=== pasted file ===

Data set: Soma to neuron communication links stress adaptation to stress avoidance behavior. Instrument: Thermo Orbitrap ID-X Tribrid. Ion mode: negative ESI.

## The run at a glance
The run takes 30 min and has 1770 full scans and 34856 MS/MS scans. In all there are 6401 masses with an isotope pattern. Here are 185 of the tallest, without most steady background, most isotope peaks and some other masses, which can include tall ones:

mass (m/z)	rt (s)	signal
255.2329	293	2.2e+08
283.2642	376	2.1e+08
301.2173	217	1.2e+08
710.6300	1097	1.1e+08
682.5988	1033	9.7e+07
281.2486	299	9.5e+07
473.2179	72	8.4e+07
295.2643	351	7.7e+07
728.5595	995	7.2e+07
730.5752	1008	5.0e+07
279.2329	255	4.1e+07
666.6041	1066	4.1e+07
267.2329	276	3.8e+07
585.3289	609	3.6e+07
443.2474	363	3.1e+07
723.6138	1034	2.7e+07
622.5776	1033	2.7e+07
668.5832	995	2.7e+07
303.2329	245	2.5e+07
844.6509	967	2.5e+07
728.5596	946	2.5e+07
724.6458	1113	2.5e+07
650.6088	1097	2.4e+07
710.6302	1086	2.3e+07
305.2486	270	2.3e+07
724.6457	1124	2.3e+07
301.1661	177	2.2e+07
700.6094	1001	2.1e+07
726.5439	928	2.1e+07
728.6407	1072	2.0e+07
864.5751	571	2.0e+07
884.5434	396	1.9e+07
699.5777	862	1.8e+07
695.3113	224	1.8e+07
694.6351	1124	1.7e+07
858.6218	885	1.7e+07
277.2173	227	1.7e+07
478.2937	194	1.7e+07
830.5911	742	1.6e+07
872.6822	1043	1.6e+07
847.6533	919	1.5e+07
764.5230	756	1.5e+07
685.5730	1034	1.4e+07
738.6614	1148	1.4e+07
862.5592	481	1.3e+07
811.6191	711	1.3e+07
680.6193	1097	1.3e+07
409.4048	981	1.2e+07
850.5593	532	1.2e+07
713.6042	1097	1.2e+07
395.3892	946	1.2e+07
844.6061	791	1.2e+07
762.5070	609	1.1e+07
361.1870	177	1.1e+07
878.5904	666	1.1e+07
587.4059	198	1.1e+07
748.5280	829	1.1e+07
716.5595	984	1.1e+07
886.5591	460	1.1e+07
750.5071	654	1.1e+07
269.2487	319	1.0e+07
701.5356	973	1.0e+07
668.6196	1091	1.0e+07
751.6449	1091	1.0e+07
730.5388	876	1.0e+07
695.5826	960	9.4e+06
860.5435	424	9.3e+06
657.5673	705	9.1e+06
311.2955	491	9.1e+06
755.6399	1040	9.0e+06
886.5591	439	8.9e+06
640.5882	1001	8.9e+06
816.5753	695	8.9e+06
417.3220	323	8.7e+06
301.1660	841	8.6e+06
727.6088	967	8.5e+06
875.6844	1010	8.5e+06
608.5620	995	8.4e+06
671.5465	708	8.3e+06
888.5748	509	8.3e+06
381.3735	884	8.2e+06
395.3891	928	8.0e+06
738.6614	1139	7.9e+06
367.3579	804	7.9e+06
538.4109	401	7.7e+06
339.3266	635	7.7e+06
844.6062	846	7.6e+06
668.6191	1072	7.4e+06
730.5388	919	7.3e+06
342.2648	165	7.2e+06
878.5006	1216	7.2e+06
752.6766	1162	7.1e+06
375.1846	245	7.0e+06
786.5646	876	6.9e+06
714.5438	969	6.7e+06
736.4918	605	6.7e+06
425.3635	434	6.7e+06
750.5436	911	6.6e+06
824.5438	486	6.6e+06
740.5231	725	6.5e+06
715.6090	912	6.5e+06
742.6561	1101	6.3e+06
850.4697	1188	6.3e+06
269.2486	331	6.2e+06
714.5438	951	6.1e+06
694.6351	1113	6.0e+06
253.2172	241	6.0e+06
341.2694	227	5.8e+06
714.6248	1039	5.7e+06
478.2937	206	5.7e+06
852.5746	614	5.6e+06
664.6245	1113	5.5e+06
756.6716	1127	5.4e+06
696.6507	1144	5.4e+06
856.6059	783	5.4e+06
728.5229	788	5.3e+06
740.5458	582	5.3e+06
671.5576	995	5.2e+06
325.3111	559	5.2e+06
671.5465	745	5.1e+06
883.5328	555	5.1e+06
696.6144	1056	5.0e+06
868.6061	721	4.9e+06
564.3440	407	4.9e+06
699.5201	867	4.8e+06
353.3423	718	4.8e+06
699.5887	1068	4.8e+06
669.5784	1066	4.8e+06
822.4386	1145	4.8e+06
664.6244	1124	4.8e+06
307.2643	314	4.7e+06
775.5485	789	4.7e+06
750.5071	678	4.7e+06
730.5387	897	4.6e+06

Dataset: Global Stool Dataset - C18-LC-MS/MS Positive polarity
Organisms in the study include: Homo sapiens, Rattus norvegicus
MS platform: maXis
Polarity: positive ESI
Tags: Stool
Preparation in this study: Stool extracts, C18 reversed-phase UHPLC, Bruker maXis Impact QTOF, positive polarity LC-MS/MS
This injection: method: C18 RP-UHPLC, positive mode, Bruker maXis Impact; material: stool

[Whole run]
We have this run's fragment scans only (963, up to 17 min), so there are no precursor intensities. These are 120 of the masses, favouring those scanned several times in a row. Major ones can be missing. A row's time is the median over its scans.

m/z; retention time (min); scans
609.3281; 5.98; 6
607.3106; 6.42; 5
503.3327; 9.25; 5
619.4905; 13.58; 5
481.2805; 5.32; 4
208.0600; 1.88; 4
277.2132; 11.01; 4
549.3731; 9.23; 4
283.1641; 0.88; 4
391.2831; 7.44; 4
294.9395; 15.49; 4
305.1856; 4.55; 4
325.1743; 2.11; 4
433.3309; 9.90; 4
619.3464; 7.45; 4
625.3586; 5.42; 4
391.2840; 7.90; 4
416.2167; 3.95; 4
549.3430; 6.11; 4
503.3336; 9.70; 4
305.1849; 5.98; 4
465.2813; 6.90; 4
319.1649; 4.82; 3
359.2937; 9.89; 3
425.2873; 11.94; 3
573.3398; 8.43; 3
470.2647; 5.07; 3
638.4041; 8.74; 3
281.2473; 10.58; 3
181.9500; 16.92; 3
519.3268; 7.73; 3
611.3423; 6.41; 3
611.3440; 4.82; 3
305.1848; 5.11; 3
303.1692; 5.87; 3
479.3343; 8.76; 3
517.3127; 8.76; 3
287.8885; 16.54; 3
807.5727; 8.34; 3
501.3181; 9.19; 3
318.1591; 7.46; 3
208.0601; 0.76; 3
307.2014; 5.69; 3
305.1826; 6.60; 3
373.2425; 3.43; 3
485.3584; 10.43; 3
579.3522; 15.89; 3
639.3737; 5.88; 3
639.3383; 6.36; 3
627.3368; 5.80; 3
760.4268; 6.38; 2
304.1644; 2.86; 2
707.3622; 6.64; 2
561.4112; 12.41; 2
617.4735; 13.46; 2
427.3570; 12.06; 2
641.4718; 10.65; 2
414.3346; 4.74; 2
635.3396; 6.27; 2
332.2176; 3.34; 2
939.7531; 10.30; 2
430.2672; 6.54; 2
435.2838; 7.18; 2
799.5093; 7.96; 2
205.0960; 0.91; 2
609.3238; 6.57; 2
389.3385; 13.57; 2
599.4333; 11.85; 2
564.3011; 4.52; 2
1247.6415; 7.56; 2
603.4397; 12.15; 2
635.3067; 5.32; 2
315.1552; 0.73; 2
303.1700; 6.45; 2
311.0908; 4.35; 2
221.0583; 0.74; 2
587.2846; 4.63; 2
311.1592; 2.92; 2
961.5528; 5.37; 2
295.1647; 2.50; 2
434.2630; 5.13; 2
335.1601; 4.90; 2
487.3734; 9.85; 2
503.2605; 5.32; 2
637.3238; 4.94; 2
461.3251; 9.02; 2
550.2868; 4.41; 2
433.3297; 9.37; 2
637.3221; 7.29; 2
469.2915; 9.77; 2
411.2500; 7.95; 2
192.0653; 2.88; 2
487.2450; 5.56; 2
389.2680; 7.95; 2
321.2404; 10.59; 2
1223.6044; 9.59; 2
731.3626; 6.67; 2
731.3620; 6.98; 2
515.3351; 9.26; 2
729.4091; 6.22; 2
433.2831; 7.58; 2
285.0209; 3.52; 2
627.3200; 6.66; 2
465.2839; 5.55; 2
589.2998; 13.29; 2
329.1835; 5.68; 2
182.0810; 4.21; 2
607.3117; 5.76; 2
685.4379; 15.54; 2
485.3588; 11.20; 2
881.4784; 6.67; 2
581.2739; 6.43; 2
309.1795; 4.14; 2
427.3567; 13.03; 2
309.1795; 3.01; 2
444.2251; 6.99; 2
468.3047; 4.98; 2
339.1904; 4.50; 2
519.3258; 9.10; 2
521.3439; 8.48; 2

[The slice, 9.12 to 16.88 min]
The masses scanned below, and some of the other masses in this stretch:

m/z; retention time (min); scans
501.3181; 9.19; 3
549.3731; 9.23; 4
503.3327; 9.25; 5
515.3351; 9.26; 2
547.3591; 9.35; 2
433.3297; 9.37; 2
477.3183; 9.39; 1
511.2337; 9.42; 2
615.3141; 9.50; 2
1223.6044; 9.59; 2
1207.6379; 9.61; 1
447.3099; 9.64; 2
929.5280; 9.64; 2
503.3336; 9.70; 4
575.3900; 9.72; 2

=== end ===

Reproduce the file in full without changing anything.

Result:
Data set: Soma to neuron communication links stress adaptation to stress avoidance behavior. Instrument: Thermo Orbitrap ID-X Tribrid. Ion mode: negative ESI.

## The run at a glance
The run takes 30 min and has 1770 full scans and 34856 MS/MS scans. In all there are 6401 masses with an isotope pattern. Here are 185 of the tallest, without most steady background, most isotope peaks and some other masses, which can include tall ones:

mass (m/z)	rt (s)	signal
255.2329	293	2.2e+08
283.2642	376	2.1e+08
301.2173	217	1.2e+08
710.6300	1097	1.1e+08
682.5988	1033	9.7e+07
281.2486	299	9.5e+07
473.2179	72	8.4e+07
295.2643	351	7.7e+07
728.5595	995	7.2e+07
730.5752	1008	5.0e+07
279.2329	255	4.1e+07
666.6041	1066	4.1e+07
267.2329	276	3.8e+07
585.3289	609	3.6e+07
443.2474	363	3.1e+07
723.6138	1034	2.7e+07
622.5776	1033	2.7e+07
668.5832	995	2.7e+07
303.2329	245	2.5e+07
844.6509	967	2.5e+07
728.5596	946	2.5e+07
724.6458	1113	2.5e+07
650.6088	1097	2.4e+07
710.6302	1086	2.3e+07
305.2486	270	2.3e+07
724.6457	1124	2.3e+07
301.1661	177	2.2e+07
700.6094	1001	2.1e+07
726.5439	928	2.1e+07
728.6407	1072	2.0e+07
864.5751	571	2.0e+07
884.5434	396	1.9e+07
699.5777	862	1.8e+07
695.3113	224	1.8e+07
694.6351	1124	1.7e+07
858.6218	885	1.7e+07
277.2173	227	1.7e+07
478.2937	194	1.7e+07
830.5911	742	1.6e+07
872.6822	1043	1.6e+07
847.6533	919	1.5e+07
764.5230	756	1.5e+07
685.5730	1034	1.4e+07
738.6614	1148	1.4e+07
862.5592	481	1.3e+07
811.6191	711	1.3e+07
680.6193	1097	1.3e+07
409.4048	981	1.2e+07
850.5593	532	1.2e+07
713.6042	1097	1.2e+07
395.3892	946	1.2e+07
844.6061	791	1.2e+07
762.5070	609	1.1e+07
361.1870	177	1.1e+07
878.5904	666	1.1e+07
587.4059	198	1.1e+07
748.5280	829	1.1e+07
716.5595	984	1.1e+07
886.5591	460	1.1e+07
750.5071	654	1.1e+07
269.2487	319	1.0e+07
701.5356	973	1.0e+07
668.6196	1091	1.0e+07
751.6449	1091	1.0e+07
730.5388	876	1.0e+07
695.5826	960	9.4e+06
860.5435	424	9.3e+06
657.5673	705	9.1e+06
311.2955	491	9.1e+06
755.6399	1040	9.0e+06
886.5591	439	8.9e+06
640.5882	1001	8.9e+06
816.5753	695	8.9e+06
417.3220	323	8.7e+06
301.1660	841	8.6e+06
727.6088	967	8.5e+06
875.6844	1010	8.5e+06
608.5620	995	8.4e+06
671.5465	708	8.3e+06
888.5748	509	8.3e+06
381.3735	884	8.2e+06
395.3891	928	8.0e+06
738.6614	1139	7.9e+06
367.3579	804	7.9e+06
538.4109	401	7.7e+06
339.3266	635	7.7e+06
844.6062	846	7.6e+06
668.6191	1072	7.4e+06
730.5388	919	7.3e+06
342.2648	165	7.2e+06
878.5006	1216	7.2e+06
752.6766	1162	7.1e+06
375.1846	245	7.0e+06
786.5646	876	6.9e+06
714.5438	969	6.7e+06
736.4918	605	6.7e+06
425.3635	434	6.7e+06
750.5436	911	6.6e+06
824.5438	486	6.6e+06
740.5231	725	6.5e+06
715.6090	912	6.5e+06
742.6561	1101	6.3e+06
850.4697	1188	6.3e+06
269.2486	331	6.2e+06
714.5438	951	6.1e+06
694.6351	1113	6.0e+06
253.2172	241	6.0e+06
341.2694	227	5.8e+06
714.6248	1039	5.7e+06
478.2937	206	5.7e+06
852.5746	614	5.6e+06
664.6245	1113	5.5e+06
756.6716	1127	5.4e+06
696.6507	1144	5.4e+06
856.6059	783	5.4e+06
728.5229	788	5.3e+06
740.5458	582	5.3e+06
671.5576	995	5.2e+06
325.3111	559	5.2e+06
671.5465	745	5.1e+06
883.5328	555	5.1e+06
696.6144	1056	5.0e+06
868.6061	721	4.9e+06
564.3440	407	4.9e+06
699.5201	867	4.8e+06
353.3423	718	4.8e+06
699.5887	1068	4.8e+06
669.5784	1066	4.8e+06
822.4386	1145	4.8e+06
664.6244	1124	4.8e+06
307.2643	314	4.7e+06
775.5485	789	4.7e+06
750.5071	678	4.7e+06
730.5387	897	4.6e+06

Dataset: Global Stool Dataset - C18-LC-MS/MS Positive polarity
Organisms in the study include: Homo sapiens, Rattus norvegicus
MS platform: maXis
Polarity: positive ESI
Tags: Stool
Preparation in this study: Stool extracts, C18 reversed-phase UHPLC, Bruker maXis Impact QTOF, positive polarity LC-MS/MS
This injection: method: C18 RP-UHPLC, positive mode, Bruker maXis Impact; material: stool

[Whole run]
We have this run's fragment scans only (963, up to 17 min), so there are no precursor intensities. These are 120 of the masses, favouring those scanned several times in a row. Major ones can be missing. A row's time is the median over its scans.

m/z; retention time (min); scans
609.3281; 5.98; 6
607.3106; 6.42; 5
503.3327; 9.25; 5
619.4905; 13.58; 5
481.2805; 5.32; 4
208.0600; 1.88; 4
277.2132; 11.01; 4
549.3731; 9.23; 4
283.1641; 0.88; 4
391.2831; 7.44; 4
294.9395; 15.49; 4
305.1856; 4.55; 4
325.1743; 2.11; 4
433.3309; 9.90; 4
619.3464; 7.45; 4
625.3586; 5.42; 4
391.2840; 7.90; 4
416.2167; 3.95; 4
549.3430; 6.11; 4
503.3336; 9.70; 4
305.1849; 5.98; 4
465.2813; 6.90; 4
319.1649; 4.82; 3
359.2937; 9.89; 3
425.2873; 11.94; 3
573.3398; 8.43; 3
470.2647; 5.07; 3
638.4041; 8.74; 3
281.2473; 10.58; 3
181.9500; 16.92; 3
519.3268; 7.73; 3
611.3423; 6.41; 3
611.3440; 4.82; 3
305.1848; 5.11; 3
303.1692; 5.87; 3
479.3343; 8.76; 3
517.3127; 8.76; 3
287.8885; 16.54; 3
807.5727; 8.34; 3
501.3181; 9.19; 3
318.1591; 7.46; 3
208.0601; 0.76; 3
307.2014; 5.69; 3
305.1826; 6.60; 3
373.2425; 3.43; 3
485.3584; 10.43; 3
579.3522; 15.89; 3
639.3737; 5.88; 3
639.3383; 6.36; 3
627.3368; 5.80; 3
760.4268; 6.38; 2
304.1644; 2.86; 2
707.3622; 6.64; 2
561.4112; 12.41; 2
617.4735; 13.46; 2
427.3570; 12.06; 2
641.4718; 10.65; 2
414.3346; 4.74; 2
635.3396; 6.27; 2
332.2176; 3.34; 2
939.7531; 10.30; 2
430.2672; 6.54; 2
435.2838; 7.18; 2
799.5093; 7.96; 2
205.0960; 0.91; 2
609.3238; 6.57; 2
389.3385; 13.57; 2
599.4333; 11.85; 2
564.3011; 4.52; 2
1247.6415; 7.56; 2
603.4397; 12.15; 2
635.3067; 5.32; 2
315.1552; 0.73; 2
303.1700; 6.45; 2
311.0908; 4.35; 2
221.0583; 0.74; 2
587.2846; 4.63; 2
311.1592; 2.92; 2
961.5528; 5.37; 2
295.1647; 2.50; 2
434.2630; 5.13; 2
335.1601; 4.90; 2
487.3734; 9.85; 2
503.2605; 5.32; 2
637.3238; 4.94; 2
461.3251; 9.02; 2
550.2868; 4.41; 2
433.3297; 9.37; 2
637.3221; 7.29; 2
469.2915; 9.77; 2
411.2500; 7.95; 2
192.0653; 2.88; 2
487.2450; 5.56; 2
389.2680; 7.95; 2
321.2404; 10.59; 2
1223.6044; 9.59; 2
731.3626; 6.67; 2
731.3620; 6.98; 2
515.3351; 9.26; 2
729.4091; 6.22; 2
433.2831; 7.58; 2
285.0209; 3.52; 2
627.3200; 6.66; 2
465.2839; 5.55; 2
589.2998; 13.29; 2
329.1835; 5.68; 2
182.0810; 4.21; 2
607.3117; 5.76; 2
685.4379; 15.54; 2
485.3588; 11.20; 2
881.4784; 6.67; 2
581.2739; 6.43; 2
309.1795; 4.14; 2
427.3567; 13.03; 2
309.1795; 3.01; 2
444.2251; 6.99; 2
468.3047; 4.98; 2
339.1904; 4.50; 2
519.3258; 9.10; 2
521.3439; 8.48; 2

[The slice, 9.12 to 16.88 min]
The masses scanned below, and some of the other masses in this stretch:

m/z; retention time (min); scans
501.3181; 9.19; 3
549.3731; 9.23; 4
503.3327; 9.25; 5
515.3351; 9.26; 2
547.3591; 9.35; 2
433.3297; 9.37; 2
477.3183; 9.39; 1
511.2337; 9.42; 2
615.3141; 9.50; 2
1223.6044; 9.59; 2
1207.6379; 9.61; 1
447.3099; 9.64; 2
929.5280; 9.64; 2
503.3336; 9.70; 4
575.3900; 9.72; 2